back to the state trial court in Douglas County.

"Green originally alleged that 'Ameritrade does not purchase or obtain
real time last sales information from all option exchanges and/or market
makers, yet the subscriber is led to believe that the option quotes on
his/her quote list are in fact real time<>,'" the judge noted.
"By contrast, Green now alleges that 'Ameritrade does not purchase or
obtain real time last sales information from all options exchanges and/or
market makers, yet the subscriber contracts for options quotes, which are
supposed to be real time<>.'"

The difference, the judge said, was that the amended complaint sounded
"purely in contract" and did not raise fraud allegations covered by
federal law. (Corporate Risk Spectrum, December 2000)

CABLETRON SYSTEMS: Ruling on Securities Suit Not Expected Until Late 01
Riverside Networks, a subsidiary of Cabletron, reports in its filing with
the SEC the consolidated class action lawsuit raising claims against
Cabletron and some officers and directors of Cabletron, which was
previously reported in the CAR. The lawsuit was filed in the United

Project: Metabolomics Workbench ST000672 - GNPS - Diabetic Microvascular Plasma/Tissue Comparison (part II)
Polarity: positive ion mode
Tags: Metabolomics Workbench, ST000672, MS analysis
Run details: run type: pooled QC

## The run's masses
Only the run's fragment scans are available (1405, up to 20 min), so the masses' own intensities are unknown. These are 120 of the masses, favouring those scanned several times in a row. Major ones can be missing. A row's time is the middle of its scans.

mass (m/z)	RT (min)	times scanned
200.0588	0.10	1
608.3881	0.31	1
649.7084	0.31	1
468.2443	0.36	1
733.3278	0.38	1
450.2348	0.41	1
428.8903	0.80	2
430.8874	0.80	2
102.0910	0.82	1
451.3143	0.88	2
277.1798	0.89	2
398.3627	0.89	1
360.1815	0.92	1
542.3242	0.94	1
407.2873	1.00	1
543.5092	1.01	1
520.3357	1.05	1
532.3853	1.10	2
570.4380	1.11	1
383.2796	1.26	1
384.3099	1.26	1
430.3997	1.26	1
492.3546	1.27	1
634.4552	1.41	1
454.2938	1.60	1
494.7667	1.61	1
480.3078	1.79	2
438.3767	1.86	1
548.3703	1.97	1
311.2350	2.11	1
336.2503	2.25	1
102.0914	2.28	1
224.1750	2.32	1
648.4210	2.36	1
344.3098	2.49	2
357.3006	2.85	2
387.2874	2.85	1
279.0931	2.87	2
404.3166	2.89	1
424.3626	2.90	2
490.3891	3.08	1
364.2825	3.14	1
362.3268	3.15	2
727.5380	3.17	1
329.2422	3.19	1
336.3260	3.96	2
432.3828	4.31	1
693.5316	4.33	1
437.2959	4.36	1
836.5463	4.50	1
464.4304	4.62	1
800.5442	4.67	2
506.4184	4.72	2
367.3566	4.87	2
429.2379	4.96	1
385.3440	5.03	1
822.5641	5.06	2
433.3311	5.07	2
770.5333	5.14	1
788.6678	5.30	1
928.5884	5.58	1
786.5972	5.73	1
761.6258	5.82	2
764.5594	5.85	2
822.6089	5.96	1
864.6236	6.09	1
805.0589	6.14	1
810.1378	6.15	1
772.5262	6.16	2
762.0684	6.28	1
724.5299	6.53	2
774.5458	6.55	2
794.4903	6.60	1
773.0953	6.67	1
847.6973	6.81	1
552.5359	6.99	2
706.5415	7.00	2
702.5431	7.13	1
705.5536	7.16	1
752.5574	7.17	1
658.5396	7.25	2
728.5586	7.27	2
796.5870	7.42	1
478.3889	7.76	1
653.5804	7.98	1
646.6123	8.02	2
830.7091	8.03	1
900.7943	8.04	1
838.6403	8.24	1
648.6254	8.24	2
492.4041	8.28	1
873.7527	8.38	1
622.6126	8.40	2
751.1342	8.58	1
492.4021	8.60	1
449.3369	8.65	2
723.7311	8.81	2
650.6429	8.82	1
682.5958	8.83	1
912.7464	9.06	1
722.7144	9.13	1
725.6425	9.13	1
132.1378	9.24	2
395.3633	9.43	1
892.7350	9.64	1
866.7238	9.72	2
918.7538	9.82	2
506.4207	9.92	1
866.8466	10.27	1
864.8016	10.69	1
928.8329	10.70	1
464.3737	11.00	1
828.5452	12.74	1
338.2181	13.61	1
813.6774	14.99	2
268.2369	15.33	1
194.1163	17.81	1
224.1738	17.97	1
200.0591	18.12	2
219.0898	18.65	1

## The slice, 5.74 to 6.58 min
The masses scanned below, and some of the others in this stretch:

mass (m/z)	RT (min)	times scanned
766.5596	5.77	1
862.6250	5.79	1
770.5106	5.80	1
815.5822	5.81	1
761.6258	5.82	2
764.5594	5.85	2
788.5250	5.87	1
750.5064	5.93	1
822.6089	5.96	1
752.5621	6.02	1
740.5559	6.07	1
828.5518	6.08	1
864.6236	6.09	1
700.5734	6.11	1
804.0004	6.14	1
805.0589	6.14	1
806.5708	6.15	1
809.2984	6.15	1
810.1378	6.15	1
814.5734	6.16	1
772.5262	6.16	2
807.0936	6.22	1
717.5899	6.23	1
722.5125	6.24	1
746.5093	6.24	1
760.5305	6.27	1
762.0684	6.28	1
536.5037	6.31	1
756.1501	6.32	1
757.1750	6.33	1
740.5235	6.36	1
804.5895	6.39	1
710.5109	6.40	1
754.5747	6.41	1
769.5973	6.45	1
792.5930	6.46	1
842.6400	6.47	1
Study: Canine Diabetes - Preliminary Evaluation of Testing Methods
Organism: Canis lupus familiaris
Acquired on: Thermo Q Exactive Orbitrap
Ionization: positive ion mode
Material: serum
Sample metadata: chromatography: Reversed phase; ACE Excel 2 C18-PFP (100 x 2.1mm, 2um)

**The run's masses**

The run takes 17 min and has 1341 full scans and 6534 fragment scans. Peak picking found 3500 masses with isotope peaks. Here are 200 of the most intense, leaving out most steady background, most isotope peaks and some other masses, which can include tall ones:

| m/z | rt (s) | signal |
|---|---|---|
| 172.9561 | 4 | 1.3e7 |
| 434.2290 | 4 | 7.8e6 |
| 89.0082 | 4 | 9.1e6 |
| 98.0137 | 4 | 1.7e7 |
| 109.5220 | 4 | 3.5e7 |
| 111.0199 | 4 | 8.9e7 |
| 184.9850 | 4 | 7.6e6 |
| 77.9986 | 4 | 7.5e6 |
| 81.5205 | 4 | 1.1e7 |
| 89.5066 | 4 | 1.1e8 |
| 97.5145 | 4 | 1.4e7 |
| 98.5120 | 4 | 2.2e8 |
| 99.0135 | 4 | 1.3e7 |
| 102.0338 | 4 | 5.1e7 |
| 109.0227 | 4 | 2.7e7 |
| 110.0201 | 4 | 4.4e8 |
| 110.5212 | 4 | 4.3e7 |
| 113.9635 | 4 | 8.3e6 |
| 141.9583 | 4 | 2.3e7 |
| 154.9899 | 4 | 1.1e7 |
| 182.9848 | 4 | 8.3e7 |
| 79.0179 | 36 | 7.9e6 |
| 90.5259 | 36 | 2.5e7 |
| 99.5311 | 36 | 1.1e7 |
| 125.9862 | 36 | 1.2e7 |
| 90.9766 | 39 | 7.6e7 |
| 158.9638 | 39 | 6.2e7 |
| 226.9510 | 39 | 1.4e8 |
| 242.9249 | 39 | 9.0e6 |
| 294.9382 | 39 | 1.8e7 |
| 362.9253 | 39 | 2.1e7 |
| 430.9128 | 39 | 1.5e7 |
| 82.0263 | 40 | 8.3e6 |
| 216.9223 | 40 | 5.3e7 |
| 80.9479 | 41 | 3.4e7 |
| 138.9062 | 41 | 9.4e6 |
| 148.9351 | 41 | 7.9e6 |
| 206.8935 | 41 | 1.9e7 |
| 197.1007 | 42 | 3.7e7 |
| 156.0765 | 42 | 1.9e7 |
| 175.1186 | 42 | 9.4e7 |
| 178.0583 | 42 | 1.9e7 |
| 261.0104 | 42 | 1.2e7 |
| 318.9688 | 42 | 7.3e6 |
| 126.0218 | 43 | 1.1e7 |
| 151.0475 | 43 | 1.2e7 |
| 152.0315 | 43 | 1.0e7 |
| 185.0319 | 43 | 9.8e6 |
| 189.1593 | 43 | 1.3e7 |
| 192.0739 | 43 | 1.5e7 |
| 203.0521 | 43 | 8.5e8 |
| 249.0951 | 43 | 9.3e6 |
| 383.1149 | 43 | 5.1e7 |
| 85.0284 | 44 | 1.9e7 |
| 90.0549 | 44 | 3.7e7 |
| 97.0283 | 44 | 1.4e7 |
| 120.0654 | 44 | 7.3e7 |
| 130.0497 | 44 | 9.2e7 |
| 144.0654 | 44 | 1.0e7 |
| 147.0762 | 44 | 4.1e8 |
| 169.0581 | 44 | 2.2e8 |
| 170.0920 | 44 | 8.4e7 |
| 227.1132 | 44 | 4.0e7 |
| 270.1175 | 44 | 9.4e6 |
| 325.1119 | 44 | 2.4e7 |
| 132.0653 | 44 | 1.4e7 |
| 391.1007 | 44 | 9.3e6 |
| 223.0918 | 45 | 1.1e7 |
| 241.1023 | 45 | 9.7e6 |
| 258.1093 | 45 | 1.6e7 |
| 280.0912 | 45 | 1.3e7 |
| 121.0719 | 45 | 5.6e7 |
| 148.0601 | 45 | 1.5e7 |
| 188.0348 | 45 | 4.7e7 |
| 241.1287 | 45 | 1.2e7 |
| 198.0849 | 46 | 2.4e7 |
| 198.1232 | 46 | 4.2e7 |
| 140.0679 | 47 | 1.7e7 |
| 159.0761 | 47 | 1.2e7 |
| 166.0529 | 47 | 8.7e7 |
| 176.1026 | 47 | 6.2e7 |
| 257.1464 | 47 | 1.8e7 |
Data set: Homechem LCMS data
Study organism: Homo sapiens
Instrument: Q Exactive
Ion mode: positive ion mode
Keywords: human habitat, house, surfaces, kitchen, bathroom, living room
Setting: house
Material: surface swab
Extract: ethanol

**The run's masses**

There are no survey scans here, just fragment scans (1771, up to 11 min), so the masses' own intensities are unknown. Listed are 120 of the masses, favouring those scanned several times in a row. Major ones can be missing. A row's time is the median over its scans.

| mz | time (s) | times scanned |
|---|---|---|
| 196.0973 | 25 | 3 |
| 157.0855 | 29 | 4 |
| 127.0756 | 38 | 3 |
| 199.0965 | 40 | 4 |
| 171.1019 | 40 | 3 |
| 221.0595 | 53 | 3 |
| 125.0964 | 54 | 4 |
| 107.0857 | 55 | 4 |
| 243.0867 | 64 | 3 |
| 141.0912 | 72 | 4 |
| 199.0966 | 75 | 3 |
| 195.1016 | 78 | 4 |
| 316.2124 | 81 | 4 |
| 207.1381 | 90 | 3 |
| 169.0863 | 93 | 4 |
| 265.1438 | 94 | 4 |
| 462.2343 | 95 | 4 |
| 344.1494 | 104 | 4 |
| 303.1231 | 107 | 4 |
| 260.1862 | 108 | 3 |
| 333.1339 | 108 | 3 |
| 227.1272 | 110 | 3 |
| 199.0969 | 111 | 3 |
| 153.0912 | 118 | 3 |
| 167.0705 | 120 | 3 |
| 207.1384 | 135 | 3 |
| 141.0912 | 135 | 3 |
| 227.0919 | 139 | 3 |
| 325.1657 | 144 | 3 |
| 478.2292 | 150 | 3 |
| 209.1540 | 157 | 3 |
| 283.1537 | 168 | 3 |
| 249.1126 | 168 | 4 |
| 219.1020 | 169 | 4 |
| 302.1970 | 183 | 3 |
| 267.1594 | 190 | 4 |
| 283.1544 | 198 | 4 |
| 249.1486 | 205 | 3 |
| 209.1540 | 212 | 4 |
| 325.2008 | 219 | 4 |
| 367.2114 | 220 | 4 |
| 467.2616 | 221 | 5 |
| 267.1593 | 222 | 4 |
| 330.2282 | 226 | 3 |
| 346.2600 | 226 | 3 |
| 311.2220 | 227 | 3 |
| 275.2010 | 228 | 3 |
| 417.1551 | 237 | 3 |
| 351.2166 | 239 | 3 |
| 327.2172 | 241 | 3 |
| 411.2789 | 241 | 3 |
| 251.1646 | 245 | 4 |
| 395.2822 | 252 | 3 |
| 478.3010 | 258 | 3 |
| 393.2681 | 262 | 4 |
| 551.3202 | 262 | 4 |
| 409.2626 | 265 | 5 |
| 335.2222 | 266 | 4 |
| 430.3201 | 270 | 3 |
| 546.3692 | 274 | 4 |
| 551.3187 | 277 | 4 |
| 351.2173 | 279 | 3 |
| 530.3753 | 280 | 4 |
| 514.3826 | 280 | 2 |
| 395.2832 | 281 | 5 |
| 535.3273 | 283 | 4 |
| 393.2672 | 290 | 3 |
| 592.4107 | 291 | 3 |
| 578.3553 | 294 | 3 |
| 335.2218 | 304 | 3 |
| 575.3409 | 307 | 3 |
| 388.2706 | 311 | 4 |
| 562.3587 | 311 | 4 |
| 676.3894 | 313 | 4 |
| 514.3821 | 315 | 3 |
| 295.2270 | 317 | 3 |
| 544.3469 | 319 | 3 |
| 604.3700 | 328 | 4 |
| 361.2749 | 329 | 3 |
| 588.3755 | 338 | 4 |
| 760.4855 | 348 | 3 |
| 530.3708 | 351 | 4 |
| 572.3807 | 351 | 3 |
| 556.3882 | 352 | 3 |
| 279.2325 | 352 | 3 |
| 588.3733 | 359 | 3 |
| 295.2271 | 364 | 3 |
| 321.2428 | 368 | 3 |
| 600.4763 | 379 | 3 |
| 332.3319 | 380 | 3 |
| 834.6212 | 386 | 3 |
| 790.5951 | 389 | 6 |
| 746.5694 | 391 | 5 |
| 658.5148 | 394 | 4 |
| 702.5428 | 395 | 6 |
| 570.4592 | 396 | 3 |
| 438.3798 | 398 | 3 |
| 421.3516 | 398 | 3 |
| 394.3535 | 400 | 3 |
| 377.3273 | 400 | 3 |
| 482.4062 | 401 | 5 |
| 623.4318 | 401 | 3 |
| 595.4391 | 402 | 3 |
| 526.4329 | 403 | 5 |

States district court for the district of New Hampshire and, following
transfer, is pending in the district of Rhode Island. The complaint
alleges that Cabletron and several of its officers and directors made
materially false and misleading information about Cabletron's operations
and acted in violation of Section 10(b) of and Rule 10b-5 under the
Securities Exchange Act of 1934 during the period between March 3, 1997
and December 2, 1997. The complaint also alleges that Cabletron's
accounting practices resulted in the disclosure of materially misleading
financial results during the same period. More specifically, the
complaint challenged Cabletron's revenue recognition policies, accounting
for product returns, and the validity of some sales. The complaint does
not specify the amount of damages sought on behalf of the class.

Cabletron and other defendants moved to dismiss the complaint and, by
order dated December 23, 1998, the district court expressed its intention
to grant Cabletron's motion to dismiss unless the plaintiffs amended
their complaint. The plaintiffs served a second consolidated class action
complaint, and Cabletron has filed a motion to dismiss this second


A ruling on that motion is not expected earlier than the fourth quarter
of fiscal 2001. If the plaintiffs prevail, Cabletron could be required to
pay substantial damages.

Riverside Networks says the company has not assumed any liabilities from
Cabletron for this litigation  and has not been named as a defendant in
this litigation and none of its officers or directors is named as a
defendant to this litigation.

However, the plaintiffs might attempt to involve Riverside in this
litigation or might seek to have Riverside pay damages if Cabletron has
insufficient assets to cover any resulting damages. Any involvement in
this litigation could be protracted and may result in a diversion of
management and other resources.

CALIFORNIA AMPLIFIER: Action against Insurer Ren Settled Suit Goes on